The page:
Sometimes, dreams really do come true. Just ask Lex Luger, the 19-year-old producer who went from making beats in his basement to producing “H.A.M.”—the lead single to Kanye West and Jay-Z’s upcoming collaborative album, Watch The Throne. Luger’s life changed last year when he produced two street anthems: Rick Ross’ “B.M.F. (Blowin’ Money Fast)” and Waka Flocka Flame’s “Hard In Da Paint.” Since then, he’s gone on to produce for Fabolous, Ace Hood, Juicy J, Jim Jones, and Snoop Dogg and he’s quickly become the go-to producer for any rapper in need of a street smash. We chopped it up with the in-demand producer to talk about his latest banger, Wiz Khalifa’s “Taylor Gang,” his Rubba Band Business mixtape with Juicy J, and why all his beats sound the same.
As told to Insanul Ahmed (@Incilin)
On making Wiz Khalifa’s “Taylor Gang”
“That particular beat is an old beat. That’s probably from ‘07, ‘08. I had Wiz’s e-mail because Wiz has always been kind of like an Internet guy. He’s always been all over the Internet, so when he first was really popping I hollered at him. And then he reached out to me and wanted to do some work with me. I had heard the song about a year ago. It had leaked out, but no one knew it though. And I guess he remastered it and put it out now. Wiz just got back with me recently and let me know that everybody likes it, and that he want to put it out there. And I was like ‘Yeah, go for it.’ But as far as being in the studio together, we haven’t done anything like that yet. That song is going to be on his album, but it’s going to be the iTunes bonus. [I don’t have other songs on his album] because his album is so close. But I talked to him, and he said he’d give me at least three [beats] on the next album.”
On making Kanye West and Jay-Z’s “H.A.M.”
“Kanye reached out to me. He said he and Jay were working on an album, and he told me, ‘Don’t tell nobody.’ [Laughs.] He told me that he had four good records that he liked, that I had produced, and that he was going to drop one of them for the single. I said ‘Okay, cool.’ This all happened when we were in the studio, in New York, doing ‘See Me Now’ just a few months ago. And what took so long was that I had so many beats that I kept sending them the wrong beat. I couldn’t find it because the name of the beat was ‘Six’ and I had to go through [so many] folders. If I’m in Virginia or Atlanta, I’ll name the folder that, and then [name each beat] ‘One,’ ‘Two,’ ‘Three,’ and so forth. And I had like seven folders with ‘Six’ in it, so [I would send it], and he would be like, ‘Nah, nah. That’s not the right one.’ And we were doing that through e-mails, so that was complicated. It took me a good three weeks to find it. That [opera sound on the beat] was Kanye. I liked it because he had built it around the beat I had made. The beat had a choir, but it was a regular trap, hard choir, going up and down. And what he did was, he built it around that, and made it like 600 people were really in there singing that and playing that. He put his own Kanye on it.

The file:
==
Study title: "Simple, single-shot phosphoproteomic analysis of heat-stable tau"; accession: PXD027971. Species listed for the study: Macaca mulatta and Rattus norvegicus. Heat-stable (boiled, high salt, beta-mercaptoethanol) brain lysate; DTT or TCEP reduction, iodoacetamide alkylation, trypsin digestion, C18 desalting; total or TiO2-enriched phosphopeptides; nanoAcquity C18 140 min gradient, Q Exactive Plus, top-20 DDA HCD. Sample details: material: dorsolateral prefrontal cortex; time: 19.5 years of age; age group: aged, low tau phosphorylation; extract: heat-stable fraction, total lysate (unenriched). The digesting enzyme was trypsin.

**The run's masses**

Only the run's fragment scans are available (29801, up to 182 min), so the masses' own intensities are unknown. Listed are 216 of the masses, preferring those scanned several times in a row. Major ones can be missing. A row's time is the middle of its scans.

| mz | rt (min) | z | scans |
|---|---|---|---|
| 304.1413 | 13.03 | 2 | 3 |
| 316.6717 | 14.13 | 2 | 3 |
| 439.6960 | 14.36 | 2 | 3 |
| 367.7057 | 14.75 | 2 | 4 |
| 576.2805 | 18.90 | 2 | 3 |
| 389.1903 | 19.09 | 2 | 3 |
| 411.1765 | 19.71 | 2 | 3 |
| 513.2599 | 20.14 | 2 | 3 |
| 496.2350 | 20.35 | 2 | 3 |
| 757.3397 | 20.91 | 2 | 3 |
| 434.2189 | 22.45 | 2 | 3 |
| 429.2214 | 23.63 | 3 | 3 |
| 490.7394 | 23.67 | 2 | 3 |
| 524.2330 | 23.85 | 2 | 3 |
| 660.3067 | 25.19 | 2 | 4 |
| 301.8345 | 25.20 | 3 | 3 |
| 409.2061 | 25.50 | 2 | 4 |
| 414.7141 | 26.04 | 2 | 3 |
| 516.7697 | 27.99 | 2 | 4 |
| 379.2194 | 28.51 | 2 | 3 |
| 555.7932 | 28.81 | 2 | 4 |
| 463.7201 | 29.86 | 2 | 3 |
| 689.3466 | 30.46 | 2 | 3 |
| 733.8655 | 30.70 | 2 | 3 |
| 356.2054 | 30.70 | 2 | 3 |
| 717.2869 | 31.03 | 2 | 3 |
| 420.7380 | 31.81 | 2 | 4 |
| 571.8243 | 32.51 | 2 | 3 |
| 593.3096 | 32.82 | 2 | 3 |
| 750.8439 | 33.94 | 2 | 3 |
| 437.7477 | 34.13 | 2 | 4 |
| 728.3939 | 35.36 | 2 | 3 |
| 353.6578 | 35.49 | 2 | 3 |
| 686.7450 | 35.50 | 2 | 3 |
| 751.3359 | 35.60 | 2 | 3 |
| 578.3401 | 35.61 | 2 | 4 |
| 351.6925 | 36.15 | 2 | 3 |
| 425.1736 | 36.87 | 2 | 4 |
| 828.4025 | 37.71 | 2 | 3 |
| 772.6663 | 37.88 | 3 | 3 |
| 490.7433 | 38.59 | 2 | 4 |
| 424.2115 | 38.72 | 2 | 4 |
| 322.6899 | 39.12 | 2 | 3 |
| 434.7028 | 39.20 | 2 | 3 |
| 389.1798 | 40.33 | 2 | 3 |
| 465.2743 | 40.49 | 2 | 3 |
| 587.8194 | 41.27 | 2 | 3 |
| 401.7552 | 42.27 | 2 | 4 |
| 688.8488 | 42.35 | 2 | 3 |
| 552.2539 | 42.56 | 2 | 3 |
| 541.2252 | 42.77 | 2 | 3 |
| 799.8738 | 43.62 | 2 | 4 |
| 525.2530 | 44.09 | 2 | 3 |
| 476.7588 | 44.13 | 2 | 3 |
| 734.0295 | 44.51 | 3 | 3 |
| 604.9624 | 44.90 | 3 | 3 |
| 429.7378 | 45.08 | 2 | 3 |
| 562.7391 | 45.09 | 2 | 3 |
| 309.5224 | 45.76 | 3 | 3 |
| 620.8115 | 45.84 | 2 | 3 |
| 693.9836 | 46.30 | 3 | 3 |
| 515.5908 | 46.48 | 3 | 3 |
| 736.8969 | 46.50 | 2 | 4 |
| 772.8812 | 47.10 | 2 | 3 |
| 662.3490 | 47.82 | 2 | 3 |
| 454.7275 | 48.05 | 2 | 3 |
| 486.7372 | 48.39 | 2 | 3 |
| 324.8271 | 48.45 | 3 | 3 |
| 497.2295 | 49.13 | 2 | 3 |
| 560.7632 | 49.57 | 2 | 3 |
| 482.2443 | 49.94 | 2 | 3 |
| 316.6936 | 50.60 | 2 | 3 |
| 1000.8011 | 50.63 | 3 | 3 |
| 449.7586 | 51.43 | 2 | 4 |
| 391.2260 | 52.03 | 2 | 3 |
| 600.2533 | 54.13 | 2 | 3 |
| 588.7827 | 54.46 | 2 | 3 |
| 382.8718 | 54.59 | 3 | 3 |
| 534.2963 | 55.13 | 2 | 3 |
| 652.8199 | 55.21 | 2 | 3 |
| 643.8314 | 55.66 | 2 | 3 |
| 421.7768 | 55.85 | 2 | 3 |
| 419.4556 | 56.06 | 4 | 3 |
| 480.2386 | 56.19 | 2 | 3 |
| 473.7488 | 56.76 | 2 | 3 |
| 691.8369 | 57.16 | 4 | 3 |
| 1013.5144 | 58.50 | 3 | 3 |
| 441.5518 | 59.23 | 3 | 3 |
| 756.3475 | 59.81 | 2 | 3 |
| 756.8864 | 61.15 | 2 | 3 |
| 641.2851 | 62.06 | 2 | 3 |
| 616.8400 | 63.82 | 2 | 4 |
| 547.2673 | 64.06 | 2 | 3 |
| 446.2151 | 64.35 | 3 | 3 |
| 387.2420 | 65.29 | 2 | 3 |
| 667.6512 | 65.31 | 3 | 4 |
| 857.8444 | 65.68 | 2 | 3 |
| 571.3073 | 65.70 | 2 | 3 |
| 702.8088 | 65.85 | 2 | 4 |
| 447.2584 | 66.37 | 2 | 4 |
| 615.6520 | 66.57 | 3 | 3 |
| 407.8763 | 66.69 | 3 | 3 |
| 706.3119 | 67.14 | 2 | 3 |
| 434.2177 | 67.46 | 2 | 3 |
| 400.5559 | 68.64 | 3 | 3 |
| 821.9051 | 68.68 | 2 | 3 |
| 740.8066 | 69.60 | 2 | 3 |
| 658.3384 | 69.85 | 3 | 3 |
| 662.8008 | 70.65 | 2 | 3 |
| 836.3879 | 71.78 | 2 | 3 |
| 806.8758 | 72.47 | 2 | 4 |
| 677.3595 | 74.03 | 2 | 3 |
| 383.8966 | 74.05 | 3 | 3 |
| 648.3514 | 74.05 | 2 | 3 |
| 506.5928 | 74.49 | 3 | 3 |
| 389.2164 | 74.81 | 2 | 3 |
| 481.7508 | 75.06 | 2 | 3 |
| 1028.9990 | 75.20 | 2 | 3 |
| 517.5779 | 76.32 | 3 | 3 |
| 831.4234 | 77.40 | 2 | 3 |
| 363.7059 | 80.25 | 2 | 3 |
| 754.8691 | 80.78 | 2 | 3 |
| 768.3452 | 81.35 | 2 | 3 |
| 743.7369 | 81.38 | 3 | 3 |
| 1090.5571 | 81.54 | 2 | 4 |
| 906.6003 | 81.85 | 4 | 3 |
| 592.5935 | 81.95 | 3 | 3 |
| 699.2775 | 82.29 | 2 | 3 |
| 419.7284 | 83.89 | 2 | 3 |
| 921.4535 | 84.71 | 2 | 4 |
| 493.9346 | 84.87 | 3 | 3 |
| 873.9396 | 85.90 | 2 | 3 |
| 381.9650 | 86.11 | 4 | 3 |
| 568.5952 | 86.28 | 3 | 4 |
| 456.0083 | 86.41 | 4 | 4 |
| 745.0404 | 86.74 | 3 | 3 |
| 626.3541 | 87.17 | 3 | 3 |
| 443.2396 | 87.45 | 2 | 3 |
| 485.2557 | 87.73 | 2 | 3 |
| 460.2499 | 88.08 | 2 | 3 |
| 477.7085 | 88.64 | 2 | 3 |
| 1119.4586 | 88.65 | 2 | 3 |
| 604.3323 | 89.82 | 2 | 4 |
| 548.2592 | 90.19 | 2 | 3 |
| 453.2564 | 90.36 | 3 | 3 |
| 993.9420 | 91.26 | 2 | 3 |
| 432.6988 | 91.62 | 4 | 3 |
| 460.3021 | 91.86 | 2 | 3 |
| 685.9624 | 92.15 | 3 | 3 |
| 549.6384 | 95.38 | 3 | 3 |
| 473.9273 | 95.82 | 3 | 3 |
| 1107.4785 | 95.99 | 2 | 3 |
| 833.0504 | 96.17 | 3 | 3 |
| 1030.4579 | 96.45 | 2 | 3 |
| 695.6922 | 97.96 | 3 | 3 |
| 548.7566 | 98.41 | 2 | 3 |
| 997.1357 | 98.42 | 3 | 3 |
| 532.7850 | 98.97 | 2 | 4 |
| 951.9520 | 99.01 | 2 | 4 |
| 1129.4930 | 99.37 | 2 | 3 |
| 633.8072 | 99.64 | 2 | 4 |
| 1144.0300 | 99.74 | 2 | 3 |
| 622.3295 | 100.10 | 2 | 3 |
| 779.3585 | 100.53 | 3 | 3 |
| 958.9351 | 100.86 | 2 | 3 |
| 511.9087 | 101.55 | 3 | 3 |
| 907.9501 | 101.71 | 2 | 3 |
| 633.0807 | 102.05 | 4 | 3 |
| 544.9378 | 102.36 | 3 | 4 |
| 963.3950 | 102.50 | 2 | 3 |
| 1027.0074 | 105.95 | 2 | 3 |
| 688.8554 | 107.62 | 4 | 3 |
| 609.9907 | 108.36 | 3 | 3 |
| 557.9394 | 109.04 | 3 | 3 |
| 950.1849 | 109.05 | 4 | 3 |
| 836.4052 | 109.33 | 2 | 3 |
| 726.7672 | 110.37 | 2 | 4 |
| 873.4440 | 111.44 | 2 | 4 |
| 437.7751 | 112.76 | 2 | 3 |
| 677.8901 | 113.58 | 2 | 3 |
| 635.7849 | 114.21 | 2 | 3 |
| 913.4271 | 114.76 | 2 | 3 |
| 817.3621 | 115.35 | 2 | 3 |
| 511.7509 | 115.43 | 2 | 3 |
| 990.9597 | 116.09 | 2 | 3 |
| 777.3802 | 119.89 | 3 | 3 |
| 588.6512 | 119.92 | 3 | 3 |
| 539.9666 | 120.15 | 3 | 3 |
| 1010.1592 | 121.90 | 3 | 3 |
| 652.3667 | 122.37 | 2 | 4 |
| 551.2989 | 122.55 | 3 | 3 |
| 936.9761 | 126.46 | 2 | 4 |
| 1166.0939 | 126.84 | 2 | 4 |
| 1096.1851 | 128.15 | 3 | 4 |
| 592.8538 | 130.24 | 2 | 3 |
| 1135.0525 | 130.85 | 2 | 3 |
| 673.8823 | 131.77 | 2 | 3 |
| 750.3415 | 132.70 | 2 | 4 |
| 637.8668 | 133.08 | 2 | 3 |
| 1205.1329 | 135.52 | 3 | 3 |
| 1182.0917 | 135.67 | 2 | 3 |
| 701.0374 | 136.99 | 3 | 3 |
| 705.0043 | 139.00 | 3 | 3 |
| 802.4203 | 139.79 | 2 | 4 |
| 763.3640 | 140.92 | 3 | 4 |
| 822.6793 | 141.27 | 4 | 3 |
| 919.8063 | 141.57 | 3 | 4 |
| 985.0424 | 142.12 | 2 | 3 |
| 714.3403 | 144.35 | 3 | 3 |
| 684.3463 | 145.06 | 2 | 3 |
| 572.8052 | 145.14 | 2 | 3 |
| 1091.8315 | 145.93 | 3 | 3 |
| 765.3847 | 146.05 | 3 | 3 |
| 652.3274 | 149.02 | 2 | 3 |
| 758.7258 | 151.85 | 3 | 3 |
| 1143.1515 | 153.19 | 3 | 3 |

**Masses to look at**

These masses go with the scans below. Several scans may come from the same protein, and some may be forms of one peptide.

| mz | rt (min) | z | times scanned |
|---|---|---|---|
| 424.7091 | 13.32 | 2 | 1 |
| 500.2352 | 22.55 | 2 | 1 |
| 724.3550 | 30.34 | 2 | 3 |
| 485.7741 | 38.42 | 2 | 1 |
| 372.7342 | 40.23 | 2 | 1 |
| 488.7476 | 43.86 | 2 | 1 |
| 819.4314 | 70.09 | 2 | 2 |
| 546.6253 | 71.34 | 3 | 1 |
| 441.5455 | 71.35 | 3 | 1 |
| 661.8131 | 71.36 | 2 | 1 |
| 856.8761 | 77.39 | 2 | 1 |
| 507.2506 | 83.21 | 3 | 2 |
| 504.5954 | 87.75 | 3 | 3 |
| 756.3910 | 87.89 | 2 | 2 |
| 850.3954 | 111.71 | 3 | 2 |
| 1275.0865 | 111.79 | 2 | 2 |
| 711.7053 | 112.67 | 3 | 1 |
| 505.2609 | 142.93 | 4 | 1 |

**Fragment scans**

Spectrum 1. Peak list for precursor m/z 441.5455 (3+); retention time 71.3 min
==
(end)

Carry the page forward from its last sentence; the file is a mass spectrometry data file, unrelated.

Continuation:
How I go from the basement to Kanye—one of the biggest artists out right now—wanting my sound, wanting me to do his record? I was scared.
“When Kanye [first] called me, he said he wanted to fly me out to New York so I flew out a month later. I didn’t want to fly out there at first. It was coming too fast for me, really. How I go from the basement to Kanye—one of the biggest artists out right now—wanting my sound, wanting me to do his record? I was scared. But I went down there because it felt like an opportunity. He told me he loved my drums. He said with my drums and his sound, it would go perfectly. And I was ready to do it. But at the same time, I had to work. I felt like I wasn’t on Kanye’s level. I went back and I worked for about six months, I didn’t talk to Kanye or nothing. I called Gee Robinson because me and him cool, I sent him some stuff, I sent Kanye some more stuff, just going back and forth. Me and Kanye are still working. Maybe [I’ll have more songs on Watch The Throne.]
"In New York, when I walked in [the studio] Kanye was playing a bunch of Jimi Hendrix records. Playing them real loud off a record—it wasn’t a CD or something off of the Internet. So he came in there, and he had listened to three good records, and he told me, ‘I know you’re wondering why I’m doing this. It’s studying music.’ Back then, a story was told in [the music]. From the instruments to the words to the song, because you could listen to a whole instrumental back then and be satisfied. So he said that’s where he wanted to take his music. I just took that and I was like, ‘Yeah, I want to do that too.’ Because music ain’t supposed to be repetitive, with the same thing over and over. What Kanye does is try to push it to the limit. That’s what I really learned from him: Don’t get stuck in the same sound or the same style. Always keep going, and keep something new.”